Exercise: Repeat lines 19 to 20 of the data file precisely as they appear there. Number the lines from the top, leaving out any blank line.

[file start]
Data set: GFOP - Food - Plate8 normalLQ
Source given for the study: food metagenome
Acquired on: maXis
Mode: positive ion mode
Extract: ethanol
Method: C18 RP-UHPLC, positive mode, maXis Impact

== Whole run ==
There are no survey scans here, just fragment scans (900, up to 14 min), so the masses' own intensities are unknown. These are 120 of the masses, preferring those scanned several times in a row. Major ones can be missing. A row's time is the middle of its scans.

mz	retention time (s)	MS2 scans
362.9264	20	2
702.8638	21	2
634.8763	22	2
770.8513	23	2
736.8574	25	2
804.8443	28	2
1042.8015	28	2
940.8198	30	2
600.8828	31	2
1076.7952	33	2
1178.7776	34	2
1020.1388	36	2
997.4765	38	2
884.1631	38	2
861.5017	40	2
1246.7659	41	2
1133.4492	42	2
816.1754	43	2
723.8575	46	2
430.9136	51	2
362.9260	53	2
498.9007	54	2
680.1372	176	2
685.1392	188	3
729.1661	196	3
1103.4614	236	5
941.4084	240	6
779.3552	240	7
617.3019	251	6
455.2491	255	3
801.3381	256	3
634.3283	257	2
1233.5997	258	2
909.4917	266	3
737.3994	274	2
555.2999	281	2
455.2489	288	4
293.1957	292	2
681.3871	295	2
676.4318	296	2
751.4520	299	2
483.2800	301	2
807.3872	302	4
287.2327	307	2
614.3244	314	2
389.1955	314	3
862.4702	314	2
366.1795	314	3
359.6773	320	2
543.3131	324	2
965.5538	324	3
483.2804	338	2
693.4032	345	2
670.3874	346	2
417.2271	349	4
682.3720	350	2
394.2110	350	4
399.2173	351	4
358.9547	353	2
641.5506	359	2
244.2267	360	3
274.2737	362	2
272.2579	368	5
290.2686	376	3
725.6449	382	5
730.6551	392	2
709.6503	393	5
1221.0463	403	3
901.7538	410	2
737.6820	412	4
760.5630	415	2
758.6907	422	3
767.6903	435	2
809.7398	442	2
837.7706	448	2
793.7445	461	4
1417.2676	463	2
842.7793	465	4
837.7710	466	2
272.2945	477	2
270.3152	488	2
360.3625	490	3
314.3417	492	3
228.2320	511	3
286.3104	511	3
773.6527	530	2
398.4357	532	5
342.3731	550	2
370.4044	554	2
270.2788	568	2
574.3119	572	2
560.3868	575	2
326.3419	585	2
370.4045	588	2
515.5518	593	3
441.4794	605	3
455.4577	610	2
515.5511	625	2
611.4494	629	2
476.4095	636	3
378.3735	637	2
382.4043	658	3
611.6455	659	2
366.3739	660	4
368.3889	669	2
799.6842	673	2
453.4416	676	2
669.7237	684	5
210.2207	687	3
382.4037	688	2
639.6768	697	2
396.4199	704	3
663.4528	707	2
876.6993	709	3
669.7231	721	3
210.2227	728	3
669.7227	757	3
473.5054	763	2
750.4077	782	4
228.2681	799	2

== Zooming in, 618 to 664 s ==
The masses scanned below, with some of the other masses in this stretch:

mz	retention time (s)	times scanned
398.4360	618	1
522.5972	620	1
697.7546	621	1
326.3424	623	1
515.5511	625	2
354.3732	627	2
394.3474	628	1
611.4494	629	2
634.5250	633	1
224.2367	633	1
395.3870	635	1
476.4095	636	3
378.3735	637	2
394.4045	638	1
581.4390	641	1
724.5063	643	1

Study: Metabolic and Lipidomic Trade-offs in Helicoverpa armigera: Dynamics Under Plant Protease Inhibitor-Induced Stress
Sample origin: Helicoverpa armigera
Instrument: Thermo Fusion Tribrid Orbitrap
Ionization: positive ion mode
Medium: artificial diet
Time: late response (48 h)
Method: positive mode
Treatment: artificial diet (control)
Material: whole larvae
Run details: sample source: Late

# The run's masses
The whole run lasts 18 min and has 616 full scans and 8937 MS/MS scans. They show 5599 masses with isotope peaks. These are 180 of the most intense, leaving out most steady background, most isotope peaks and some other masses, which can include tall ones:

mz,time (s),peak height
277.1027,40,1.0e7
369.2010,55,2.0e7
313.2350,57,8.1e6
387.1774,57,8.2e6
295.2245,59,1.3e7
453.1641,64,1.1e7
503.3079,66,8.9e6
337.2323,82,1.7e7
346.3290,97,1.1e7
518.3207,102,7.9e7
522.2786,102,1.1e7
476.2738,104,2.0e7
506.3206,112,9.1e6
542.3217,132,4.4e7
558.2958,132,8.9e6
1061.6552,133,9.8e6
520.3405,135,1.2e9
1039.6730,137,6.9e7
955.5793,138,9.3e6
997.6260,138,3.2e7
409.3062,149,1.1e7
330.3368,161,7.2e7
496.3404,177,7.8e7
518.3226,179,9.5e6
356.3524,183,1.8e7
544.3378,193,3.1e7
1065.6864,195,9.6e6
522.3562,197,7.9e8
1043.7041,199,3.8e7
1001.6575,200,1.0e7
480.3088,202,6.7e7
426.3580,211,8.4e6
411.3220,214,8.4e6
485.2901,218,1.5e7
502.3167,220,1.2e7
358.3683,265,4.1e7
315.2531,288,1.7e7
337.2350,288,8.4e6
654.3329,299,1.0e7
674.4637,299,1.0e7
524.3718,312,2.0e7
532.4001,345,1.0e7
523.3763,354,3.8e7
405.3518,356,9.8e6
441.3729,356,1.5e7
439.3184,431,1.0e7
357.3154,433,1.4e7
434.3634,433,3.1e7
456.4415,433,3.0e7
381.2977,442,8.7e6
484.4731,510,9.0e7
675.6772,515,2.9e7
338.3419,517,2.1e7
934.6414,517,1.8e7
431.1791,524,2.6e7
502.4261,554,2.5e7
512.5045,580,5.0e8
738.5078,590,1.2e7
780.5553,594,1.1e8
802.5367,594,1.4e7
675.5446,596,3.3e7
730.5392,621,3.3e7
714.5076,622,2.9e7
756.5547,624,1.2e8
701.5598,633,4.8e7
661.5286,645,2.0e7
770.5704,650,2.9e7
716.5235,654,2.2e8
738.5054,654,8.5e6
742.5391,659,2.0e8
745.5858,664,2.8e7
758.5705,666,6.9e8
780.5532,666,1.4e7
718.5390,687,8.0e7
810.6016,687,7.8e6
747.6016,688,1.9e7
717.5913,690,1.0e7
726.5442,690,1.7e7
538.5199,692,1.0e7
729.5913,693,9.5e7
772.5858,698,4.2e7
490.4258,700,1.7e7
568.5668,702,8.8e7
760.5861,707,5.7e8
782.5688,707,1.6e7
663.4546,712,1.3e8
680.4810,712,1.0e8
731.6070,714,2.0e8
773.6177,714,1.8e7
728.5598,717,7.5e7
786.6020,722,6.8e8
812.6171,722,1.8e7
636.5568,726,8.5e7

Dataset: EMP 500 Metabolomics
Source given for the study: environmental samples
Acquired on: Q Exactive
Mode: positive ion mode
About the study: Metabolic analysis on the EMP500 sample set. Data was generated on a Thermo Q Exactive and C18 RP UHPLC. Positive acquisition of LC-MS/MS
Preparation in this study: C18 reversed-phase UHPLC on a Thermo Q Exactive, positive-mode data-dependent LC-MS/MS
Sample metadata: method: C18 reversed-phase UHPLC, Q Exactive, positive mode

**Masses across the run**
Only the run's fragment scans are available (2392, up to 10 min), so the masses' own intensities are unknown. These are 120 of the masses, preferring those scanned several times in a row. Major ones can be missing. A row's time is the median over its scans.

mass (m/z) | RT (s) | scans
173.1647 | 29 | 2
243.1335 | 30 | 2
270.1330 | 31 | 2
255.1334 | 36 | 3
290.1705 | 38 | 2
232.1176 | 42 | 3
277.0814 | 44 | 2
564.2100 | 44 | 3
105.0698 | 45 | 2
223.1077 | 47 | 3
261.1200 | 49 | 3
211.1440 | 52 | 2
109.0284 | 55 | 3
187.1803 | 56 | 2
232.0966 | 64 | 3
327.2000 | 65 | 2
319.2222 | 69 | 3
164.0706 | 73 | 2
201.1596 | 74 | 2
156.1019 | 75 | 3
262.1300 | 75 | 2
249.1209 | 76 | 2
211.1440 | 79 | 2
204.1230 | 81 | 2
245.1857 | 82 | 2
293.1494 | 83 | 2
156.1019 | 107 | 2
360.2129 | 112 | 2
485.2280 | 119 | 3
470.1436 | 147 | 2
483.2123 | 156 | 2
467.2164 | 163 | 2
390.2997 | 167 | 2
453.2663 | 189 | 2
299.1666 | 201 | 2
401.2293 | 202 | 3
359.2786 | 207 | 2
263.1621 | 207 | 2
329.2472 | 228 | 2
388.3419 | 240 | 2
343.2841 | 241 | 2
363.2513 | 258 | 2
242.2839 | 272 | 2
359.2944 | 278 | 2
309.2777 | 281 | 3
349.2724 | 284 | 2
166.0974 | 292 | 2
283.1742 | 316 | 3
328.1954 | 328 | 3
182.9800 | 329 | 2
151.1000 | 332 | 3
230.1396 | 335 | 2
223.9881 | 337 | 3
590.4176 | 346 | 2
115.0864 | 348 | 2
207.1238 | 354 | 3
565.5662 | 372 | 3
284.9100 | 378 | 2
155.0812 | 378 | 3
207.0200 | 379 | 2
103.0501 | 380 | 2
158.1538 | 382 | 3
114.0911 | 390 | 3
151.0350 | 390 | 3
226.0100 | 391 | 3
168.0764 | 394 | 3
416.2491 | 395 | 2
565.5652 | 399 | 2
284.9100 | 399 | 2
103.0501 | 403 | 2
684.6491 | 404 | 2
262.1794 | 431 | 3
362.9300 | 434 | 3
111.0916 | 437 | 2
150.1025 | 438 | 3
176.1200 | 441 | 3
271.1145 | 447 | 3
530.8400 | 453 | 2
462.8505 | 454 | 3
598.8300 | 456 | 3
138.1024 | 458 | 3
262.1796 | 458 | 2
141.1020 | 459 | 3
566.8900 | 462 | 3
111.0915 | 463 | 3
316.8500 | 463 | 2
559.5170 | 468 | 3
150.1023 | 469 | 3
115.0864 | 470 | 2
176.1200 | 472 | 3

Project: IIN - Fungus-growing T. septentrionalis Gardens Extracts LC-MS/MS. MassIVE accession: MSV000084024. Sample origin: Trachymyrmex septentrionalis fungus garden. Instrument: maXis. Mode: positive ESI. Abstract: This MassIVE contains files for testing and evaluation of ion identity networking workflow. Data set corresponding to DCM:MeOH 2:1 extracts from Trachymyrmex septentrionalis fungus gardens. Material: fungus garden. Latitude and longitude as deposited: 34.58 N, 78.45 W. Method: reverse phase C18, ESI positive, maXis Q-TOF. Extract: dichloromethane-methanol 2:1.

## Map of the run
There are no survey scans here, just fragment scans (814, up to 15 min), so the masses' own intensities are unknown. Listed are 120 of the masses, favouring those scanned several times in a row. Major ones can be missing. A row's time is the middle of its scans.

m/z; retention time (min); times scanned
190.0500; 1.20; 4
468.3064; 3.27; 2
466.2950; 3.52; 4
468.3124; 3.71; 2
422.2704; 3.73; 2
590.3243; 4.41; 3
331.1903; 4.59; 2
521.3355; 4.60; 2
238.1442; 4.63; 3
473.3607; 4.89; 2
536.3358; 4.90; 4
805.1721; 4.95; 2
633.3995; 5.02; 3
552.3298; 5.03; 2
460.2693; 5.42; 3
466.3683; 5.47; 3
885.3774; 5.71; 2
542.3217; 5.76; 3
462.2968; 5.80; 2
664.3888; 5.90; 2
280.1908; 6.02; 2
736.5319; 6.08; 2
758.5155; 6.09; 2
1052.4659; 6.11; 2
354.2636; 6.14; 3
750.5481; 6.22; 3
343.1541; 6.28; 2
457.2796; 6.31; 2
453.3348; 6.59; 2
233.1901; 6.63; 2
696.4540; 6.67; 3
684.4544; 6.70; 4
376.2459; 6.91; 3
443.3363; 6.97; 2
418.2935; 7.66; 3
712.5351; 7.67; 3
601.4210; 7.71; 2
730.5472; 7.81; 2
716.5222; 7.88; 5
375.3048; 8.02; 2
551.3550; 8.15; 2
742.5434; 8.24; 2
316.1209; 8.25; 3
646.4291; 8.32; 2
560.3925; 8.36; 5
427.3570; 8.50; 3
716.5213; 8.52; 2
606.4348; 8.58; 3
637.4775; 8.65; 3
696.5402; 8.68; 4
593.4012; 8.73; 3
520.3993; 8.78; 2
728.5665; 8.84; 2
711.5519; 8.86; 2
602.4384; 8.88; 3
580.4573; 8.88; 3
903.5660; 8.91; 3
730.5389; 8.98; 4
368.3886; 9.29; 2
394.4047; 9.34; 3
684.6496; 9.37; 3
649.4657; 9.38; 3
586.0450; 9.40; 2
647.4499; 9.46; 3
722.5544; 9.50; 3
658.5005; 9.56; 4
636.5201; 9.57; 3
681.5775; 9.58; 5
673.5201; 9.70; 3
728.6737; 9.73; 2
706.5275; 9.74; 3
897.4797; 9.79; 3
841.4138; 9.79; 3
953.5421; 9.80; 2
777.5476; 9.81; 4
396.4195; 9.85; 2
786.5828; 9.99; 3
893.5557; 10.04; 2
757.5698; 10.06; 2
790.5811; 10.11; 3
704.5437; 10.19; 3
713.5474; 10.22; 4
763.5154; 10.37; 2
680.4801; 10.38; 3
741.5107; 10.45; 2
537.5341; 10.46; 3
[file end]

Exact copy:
1076.7952	33	2
1178.7776	34	2